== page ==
He’s been overseeing and judging many different criminal cases before today, but this is one of the few times he’s been struck by indecision. It’s a big problem, because the right choice seems so obvious, but the juries are insisting otherwise.
They insist the man before them is guilty, and normally it would have been easy to strike a verdict in favour of the majority, but there’s something about this man that sets him on edge – an edge he has no desire to walk across, lest he loses the delicate balance that’s settled his hands.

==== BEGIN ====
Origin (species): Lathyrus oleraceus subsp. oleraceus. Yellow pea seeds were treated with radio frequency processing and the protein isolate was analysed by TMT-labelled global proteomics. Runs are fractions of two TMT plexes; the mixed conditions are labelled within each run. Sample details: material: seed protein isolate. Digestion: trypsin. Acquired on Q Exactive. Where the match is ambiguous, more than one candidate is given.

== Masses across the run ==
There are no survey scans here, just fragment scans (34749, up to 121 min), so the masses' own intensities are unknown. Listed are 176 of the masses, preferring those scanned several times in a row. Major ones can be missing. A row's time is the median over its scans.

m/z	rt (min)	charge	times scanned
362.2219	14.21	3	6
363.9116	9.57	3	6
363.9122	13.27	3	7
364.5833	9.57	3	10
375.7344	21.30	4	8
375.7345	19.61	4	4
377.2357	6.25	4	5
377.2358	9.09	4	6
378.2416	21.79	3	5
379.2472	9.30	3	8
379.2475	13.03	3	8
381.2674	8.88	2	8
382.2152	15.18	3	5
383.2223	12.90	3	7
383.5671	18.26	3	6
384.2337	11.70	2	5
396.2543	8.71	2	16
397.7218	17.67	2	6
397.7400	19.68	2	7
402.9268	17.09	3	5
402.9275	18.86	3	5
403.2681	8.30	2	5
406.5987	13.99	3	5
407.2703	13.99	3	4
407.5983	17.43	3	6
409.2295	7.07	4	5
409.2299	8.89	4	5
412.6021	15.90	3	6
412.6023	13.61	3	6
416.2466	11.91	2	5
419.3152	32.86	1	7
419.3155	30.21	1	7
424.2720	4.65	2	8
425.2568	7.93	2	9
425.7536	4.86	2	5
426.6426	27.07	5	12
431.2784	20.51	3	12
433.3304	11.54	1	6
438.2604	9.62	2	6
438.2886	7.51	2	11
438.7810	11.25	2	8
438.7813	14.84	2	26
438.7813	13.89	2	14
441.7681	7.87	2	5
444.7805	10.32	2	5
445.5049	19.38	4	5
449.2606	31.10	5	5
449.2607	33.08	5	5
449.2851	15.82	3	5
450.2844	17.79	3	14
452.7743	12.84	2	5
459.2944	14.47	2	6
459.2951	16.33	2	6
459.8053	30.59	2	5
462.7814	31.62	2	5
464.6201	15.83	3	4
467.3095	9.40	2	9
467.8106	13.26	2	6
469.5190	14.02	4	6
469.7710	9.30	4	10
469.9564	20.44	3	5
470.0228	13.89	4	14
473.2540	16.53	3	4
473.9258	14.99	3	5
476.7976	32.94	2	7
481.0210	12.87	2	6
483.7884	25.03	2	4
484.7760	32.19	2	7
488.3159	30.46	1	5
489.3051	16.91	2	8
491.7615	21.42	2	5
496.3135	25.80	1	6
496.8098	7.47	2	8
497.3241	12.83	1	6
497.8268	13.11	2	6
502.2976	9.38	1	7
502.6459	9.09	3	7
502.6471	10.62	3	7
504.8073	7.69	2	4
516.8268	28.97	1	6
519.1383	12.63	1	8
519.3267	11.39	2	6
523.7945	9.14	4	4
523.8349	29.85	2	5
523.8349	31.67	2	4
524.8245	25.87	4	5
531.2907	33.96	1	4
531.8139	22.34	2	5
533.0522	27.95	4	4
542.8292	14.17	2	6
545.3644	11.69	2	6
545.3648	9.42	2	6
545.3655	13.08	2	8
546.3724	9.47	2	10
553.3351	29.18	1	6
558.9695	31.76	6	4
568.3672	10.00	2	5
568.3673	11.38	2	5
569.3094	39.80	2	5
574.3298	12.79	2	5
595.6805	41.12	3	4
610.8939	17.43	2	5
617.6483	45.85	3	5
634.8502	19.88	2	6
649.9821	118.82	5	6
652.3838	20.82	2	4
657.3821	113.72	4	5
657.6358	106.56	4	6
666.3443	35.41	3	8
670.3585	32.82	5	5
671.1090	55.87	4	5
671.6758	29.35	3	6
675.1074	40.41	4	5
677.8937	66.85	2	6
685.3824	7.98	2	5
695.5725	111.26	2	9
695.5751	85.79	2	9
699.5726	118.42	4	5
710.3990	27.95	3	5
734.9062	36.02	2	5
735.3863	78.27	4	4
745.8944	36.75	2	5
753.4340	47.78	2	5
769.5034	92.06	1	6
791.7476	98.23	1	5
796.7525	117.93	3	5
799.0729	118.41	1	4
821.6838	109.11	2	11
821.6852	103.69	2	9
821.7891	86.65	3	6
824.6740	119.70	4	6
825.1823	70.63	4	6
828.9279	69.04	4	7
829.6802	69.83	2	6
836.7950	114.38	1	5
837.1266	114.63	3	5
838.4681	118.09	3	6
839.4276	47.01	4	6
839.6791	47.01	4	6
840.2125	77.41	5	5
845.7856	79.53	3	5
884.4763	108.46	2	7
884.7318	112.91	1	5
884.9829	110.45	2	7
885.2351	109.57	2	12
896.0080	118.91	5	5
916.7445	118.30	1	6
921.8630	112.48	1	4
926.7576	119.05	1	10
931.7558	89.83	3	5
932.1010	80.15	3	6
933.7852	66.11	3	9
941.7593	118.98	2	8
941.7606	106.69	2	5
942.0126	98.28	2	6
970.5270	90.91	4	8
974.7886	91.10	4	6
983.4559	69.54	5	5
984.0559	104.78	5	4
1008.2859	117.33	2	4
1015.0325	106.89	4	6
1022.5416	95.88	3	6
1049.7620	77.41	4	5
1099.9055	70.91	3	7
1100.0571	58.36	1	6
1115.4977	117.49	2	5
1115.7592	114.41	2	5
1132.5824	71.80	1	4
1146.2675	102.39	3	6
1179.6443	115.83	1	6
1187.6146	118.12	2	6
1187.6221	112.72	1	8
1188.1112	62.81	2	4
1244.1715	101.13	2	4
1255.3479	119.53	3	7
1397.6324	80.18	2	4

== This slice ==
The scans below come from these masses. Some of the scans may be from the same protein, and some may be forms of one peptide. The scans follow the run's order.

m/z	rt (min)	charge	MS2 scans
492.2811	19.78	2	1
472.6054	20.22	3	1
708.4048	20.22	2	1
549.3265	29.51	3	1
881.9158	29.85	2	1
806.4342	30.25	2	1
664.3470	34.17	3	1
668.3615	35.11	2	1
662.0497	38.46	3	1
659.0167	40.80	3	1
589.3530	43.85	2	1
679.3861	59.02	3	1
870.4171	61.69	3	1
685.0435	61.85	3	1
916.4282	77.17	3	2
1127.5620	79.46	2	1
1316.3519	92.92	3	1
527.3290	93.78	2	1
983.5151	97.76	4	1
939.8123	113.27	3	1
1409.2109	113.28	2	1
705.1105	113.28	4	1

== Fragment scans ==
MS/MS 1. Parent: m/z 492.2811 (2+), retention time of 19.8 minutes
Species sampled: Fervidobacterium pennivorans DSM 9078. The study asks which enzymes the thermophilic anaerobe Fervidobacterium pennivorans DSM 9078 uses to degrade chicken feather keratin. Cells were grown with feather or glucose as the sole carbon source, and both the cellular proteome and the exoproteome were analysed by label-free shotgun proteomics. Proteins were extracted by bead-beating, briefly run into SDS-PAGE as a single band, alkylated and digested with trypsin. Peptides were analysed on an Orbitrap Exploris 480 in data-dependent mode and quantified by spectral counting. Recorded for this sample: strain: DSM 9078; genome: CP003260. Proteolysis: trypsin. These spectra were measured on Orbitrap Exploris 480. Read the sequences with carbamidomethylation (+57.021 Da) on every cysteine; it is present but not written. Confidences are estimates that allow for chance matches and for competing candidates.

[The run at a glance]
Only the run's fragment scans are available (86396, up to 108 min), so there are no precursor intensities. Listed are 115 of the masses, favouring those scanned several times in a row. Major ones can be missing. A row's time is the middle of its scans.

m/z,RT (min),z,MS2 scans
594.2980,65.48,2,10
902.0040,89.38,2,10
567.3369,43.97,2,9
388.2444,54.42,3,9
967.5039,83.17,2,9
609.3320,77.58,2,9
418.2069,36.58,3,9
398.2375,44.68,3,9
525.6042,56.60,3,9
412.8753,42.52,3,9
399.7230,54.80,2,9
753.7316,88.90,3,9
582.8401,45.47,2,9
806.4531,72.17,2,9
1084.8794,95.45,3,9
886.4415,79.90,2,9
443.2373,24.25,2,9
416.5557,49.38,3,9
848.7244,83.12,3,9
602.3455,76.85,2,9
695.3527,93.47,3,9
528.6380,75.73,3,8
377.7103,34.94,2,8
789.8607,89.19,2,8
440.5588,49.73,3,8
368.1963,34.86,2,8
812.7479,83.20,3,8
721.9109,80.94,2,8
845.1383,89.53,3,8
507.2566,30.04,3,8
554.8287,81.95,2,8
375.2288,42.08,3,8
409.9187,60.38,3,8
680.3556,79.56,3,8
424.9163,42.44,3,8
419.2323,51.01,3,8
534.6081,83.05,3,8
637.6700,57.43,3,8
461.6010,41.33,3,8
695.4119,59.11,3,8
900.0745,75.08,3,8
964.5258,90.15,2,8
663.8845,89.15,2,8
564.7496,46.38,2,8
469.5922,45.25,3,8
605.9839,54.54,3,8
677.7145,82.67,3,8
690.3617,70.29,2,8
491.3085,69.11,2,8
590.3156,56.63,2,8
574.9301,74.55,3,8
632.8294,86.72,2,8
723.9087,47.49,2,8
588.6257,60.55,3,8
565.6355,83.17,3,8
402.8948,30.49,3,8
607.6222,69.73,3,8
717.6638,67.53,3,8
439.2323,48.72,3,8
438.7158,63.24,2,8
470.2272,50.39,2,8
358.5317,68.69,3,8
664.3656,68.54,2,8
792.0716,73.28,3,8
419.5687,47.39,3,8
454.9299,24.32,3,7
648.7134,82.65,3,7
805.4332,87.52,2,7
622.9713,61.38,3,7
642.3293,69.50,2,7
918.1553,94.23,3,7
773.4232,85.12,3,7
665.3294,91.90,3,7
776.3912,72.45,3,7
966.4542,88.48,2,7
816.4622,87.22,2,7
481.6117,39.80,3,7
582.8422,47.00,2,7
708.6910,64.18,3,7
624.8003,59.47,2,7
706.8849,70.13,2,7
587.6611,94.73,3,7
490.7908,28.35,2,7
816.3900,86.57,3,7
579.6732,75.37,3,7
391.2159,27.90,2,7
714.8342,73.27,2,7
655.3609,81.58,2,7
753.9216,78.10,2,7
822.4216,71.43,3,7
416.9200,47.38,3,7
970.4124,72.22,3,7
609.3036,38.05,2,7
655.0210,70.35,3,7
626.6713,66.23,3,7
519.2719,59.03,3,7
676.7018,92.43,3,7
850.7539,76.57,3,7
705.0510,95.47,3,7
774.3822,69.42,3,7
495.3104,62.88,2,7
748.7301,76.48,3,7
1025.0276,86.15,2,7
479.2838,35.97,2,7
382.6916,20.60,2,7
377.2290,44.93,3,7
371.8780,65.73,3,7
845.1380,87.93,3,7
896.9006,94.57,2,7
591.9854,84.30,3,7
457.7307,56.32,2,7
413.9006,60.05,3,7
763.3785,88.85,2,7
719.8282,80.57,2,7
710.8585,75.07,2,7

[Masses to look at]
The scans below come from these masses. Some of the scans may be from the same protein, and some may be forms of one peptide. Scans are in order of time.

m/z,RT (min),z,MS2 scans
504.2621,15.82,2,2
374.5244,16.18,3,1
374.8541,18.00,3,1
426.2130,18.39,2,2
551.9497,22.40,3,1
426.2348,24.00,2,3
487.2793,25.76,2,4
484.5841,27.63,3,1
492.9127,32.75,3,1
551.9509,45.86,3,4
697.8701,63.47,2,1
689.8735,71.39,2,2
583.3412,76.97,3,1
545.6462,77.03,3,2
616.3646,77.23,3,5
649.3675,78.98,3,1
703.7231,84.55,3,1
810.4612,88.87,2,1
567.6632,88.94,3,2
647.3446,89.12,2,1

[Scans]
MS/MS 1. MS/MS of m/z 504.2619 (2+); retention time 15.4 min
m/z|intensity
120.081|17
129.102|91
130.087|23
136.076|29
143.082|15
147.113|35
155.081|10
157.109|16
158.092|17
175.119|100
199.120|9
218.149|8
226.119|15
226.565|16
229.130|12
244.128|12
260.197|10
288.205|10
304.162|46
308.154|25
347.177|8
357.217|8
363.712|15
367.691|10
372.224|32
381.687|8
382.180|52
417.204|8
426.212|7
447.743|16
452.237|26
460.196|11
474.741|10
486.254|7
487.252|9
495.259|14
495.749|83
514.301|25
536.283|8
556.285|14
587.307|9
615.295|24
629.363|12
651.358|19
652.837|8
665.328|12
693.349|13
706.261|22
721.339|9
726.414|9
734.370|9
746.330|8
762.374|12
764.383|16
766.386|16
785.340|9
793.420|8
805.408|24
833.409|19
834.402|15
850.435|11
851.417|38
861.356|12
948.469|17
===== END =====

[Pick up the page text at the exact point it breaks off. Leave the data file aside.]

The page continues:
This man makes him feel that there’s no such thing as middle ground, his comfort ground: the ground that allows him to sleep on at night instead of feeling overly responsible or guilty at the possible condemnation of an innocent person.
The labelled criminal remains silent, and he still says more than all the lies spouting out of his accusers’ mouths. It’s clear that the man has made many enemies, and he’s impressed that this man isn’t dead yet. But the self-proclaimed juries cry out for blood to be spilled, and even if it’s not right, he has to go with the majority vote now doesn’t he? For the sake of the greater number of people? For the sake of his own safety?
They’re all good reasons, he reasons, and he declares his decision as a question. Appropriate, for this particular trial.
He washes his hands in a basin of cold water. But it smells like blood, and it still feels like he’s just committed murder.